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Kidney Week

Abstract: PO2131

Altered Tryptophan Catabolism via the Kynurenine Pathway Associates with CKD-Accelerated Atherosclerosis

Session Information

Category: Hypertension and CVD

  • 1403 Hypertension and CVD: Mechanisms

Authors

  • Cheofor, Vetalise Konje, University of Michigan Medical School, Ann Arbor, Michigan, United States
  • Roeser, Nancy F., University of Michigan Medical School, Ann Arbor, Michigan, United States
  • Zeng, Lixia, University of Michigan Medical School, Ann Arbor, Michigan, United States
  • Byun, Jaeman, University of Michigan Medical School, Ann Arbor, Michigan, United States
  • Mathew, Anna Vachaparampil, University of Michigan Medical School, Ann Arbor, Michigan, United States
Background

Non-traditional risk factors like inflammation and oxidative stress play an essential role in the increased cardiovascular disease risk prevalent in chronic kidney disease (CKD). Tryptophan catabolism by the kynurenine pathway (KP) is linked to atherosclerosis and renal function in both clinical studies and experimental models. However, the role of KP in the pathogenesis of CKD accelerated atherosclerosis is unknown.

Methods

9-week old 5/6 nephrectomized (CKD) and sham-operated (CON) LDLr-/- mice were placed on a high-fat/high-cholesterol diet (HFD) for 16 weeks. KP metabolites were measured using targeted mass spectrometry in the plasma, urine, and tissues. Expression and activity of Indoleamine 2,3 dioxygenase (IDO1- first step of the KP) were quantified by immunoblotting, immunohistochemistry, and kynurenine to tryptophan ratio (KTR) in aortic tissue in both groups.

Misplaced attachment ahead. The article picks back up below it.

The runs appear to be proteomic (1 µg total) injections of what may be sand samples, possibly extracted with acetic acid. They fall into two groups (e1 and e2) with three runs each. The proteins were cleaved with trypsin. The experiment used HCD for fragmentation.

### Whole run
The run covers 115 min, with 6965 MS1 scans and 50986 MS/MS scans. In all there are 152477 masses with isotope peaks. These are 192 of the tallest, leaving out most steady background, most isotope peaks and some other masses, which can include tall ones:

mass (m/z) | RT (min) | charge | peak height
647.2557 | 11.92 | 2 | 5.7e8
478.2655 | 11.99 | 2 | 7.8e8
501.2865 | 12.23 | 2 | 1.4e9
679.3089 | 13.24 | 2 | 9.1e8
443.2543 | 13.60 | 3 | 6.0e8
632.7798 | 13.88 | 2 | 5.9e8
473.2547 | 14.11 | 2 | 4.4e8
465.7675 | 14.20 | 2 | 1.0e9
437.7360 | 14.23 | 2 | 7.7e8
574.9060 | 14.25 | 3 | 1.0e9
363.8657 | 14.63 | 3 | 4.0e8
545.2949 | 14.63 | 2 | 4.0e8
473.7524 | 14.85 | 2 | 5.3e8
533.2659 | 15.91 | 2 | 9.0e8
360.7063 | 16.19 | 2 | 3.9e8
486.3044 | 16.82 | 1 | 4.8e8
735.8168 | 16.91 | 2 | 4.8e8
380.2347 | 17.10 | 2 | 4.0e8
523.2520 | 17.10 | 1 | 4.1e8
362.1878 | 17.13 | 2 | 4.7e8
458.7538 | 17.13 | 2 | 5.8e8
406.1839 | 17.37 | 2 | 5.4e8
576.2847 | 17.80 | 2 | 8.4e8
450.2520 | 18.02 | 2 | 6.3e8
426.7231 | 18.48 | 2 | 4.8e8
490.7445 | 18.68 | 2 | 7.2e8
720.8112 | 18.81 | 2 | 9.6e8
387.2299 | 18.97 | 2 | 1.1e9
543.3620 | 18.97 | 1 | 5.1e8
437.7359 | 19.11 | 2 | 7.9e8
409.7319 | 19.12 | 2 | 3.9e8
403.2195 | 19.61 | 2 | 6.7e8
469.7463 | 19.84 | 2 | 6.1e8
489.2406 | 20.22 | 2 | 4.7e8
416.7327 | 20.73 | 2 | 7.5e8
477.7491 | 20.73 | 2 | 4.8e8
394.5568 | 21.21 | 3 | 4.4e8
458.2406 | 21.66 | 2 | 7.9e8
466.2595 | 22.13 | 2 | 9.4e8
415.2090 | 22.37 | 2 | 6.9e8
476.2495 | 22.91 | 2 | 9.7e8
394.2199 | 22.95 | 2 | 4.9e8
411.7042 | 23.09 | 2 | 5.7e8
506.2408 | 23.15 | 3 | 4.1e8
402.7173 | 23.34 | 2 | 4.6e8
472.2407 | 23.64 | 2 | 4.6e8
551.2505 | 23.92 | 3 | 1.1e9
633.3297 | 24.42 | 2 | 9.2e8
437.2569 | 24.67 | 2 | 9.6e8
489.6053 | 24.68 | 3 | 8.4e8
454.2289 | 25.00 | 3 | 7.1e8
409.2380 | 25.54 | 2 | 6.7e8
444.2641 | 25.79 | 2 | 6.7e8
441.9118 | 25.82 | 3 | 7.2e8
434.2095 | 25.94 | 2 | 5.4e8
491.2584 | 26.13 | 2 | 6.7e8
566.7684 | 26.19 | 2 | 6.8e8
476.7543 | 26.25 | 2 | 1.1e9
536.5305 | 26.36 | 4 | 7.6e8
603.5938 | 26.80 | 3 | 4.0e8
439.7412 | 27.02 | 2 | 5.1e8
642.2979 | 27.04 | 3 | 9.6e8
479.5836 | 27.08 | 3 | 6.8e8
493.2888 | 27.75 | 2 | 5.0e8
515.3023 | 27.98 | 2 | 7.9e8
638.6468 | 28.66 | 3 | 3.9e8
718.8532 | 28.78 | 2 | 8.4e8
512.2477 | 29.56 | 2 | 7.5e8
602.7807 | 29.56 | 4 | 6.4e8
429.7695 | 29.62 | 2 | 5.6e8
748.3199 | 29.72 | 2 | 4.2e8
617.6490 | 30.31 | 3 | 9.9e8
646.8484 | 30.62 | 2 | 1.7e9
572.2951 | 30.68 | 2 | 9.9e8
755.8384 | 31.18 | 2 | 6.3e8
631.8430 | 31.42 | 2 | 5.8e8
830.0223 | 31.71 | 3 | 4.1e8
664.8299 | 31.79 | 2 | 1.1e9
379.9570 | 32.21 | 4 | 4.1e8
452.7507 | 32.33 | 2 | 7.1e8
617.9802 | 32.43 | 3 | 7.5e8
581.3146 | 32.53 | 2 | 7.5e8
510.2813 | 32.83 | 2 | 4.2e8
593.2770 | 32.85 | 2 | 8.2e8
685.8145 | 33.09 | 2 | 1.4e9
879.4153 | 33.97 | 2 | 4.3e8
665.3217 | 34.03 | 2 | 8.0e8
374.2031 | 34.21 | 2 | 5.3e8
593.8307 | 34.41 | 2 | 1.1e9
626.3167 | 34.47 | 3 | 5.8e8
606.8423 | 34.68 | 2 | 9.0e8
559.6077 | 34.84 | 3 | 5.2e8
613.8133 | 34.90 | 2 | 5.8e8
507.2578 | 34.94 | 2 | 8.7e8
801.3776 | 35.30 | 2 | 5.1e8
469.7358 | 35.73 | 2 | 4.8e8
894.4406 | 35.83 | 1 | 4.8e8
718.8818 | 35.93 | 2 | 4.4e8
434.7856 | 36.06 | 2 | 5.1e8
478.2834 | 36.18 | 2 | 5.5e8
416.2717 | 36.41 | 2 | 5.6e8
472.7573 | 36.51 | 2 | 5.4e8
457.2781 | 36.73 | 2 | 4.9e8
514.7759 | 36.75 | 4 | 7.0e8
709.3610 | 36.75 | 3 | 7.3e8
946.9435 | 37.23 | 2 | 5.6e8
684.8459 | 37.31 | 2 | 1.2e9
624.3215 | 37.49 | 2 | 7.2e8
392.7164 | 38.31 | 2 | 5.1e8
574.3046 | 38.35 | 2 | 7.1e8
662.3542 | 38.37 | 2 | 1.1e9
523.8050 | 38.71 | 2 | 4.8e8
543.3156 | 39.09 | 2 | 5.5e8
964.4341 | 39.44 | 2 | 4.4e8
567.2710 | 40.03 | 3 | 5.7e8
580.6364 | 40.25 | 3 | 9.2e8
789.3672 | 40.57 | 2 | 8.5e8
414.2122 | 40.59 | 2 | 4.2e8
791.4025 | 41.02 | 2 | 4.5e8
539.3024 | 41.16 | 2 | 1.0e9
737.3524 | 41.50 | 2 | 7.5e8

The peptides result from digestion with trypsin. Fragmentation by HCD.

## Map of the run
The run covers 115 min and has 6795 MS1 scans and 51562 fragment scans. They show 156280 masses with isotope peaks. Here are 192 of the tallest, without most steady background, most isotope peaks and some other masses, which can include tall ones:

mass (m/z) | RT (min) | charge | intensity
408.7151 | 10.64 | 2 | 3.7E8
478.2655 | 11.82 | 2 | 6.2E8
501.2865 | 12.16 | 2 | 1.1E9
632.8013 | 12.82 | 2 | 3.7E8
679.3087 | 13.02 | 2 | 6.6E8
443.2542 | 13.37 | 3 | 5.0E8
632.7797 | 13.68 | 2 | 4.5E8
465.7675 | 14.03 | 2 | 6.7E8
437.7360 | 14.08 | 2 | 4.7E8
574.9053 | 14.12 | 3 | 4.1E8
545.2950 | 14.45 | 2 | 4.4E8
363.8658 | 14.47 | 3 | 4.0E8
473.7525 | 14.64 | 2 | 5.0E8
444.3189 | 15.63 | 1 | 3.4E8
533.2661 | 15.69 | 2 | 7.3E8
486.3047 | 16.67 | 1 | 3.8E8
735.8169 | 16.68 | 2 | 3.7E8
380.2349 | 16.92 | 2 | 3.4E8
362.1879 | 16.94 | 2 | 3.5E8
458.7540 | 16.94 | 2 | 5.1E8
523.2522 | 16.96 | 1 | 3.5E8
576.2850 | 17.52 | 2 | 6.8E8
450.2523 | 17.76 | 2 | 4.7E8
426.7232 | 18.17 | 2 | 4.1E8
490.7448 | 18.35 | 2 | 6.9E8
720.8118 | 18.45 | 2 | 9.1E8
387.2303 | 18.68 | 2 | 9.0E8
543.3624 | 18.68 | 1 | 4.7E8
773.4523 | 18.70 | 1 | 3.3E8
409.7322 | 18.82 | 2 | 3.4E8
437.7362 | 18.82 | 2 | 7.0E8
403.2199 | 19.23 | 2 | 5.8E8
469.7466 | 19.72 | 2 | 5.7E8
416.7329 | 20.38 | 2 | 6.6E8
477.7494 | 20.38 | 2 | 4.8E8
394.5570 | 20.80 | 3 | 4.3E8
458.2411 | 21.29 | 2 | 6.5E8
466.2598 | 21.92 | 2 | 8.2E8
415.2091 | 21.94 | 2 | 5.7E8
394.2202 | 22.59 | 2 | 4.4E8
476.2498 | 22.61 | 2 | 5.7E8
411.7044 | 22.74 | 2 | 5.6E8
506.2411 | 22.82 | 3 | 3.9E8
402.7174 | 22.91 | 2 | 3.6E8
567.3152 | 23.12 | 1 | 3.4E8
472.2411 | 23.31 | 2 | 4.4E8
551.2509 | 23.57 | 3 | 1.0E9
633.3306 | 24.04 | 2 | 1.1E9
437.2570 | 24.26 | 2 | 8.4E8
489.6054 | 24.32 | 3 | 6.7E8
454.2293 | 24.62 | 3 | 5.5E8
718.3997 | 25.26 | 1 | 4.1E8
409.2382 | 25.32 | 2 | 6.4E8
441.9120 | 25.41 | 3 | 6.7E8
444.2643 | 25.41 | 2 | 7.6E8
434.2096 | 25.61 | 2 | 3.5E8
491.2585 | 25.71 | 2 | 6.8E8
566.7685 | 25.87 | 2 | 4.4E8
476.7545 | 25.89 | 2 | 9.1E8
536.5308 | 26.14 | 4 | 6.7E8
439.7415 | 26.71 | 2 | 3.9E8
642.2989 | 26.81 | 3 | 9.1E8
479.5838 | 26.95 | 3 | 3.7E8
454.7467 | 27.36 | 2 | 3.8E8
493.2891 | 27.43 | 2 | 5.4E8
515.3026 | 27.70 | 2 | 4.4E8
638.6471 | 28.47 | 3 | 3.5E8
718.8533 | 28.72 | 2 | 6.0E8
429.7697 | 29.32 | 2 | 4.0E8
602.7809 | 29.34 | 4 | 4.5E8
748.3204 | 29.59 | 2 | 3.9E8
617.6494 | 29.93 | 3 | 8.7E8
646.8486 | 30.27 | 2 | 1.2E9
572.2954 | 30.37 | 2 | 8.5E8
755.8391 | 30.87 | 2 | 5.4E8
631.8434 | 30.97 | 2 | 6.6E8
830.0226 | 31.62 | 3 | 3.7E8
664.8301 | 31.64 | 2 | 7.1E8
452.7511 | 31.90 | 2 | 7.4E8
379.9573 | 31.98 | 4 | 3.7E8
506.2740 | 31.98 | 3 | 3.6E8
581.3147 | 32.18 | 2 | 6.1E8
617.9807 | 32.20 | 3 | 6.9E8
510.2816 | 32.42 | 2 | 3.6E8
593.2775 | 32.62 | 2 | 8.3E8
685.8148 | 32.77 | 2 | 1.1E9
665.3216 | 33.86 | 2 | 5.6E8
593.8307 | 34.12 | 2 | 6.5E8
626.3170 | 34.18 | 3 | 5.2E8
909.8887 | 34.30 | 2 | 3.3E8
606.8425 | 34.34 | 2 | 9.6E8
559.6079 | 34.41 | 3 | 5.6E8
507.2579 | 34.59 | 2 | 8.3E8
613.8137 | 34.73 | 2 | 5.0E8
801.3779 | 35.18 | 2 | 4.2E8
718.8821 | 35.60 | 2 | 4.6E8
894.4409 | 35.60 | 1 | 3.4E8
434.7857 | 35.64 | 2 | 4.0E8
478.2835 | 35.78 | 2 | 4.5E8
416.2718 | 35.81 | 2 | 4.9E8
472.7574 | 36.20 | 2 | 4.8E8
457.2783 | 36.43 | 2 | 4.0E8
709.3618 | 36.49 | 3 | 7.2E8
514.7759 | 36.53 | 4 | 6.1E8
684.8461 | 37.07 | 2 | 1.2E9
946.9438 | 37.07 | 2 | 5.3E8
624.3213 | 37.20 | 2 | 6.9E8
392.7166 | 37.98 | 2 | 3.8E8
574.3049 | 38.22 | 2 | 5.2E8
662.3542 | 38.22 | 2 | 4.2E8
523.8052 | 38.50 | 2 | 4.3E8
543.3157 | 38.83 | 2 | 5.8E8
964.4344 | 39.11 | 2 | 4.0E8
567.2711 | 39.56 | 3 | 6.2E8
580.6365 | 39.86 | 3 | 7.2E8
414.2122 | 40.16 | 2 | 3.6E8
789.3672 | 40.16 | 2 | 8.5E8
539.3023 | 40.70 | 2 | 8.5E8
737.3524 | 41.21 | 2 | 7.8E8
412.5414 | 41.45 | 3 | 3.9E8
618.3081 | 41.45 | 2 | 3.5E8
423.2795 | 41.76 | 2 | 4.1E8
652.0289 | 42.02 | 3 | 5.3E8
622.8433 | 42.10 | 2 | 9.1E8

Results

CKD mice demonstrate increased KP metabolites compared to sham-operated mice (CON) both at baseline and after exposure to HFD for 16 weeks. Exposure to HFD for 16 weeks increases most KP metabolites in both CON and CKD mice, except for levels of tryptophan and 3-hydroxy anthranilic acid that decrease with HFD exposure. 3-hydroxy kynurenine and kynurenic acid increase with HFD exposure in CKD mice, whereas these levels tended to decrease in controls. Hepatic tissue in the CKD mice fed HFD reveals no changes in KP metabolites except increased quinolinic acid, whereas the splenic tissue and renal tissue reveals low tryptophan levels and higher KTR, kynurenic acid, and anthranilic acid. These changes in the HFD fed CKD mice are likely due to a combination of increased synthesis in specific tissues and reduced clearance. IDO expression and activity were also increased in atherosclerotic lesions of CKD mice on HFD for 16 weeks compared to control mice with intact renal function.

Conclusion

In summary, KP metabolites are altered both in the circulation, tissues, and arterial wall of the CKD atherosclerosis model implicating KP in the pathogenesis of atherosclerosis in CKD.

Funding

  • Other NIH Support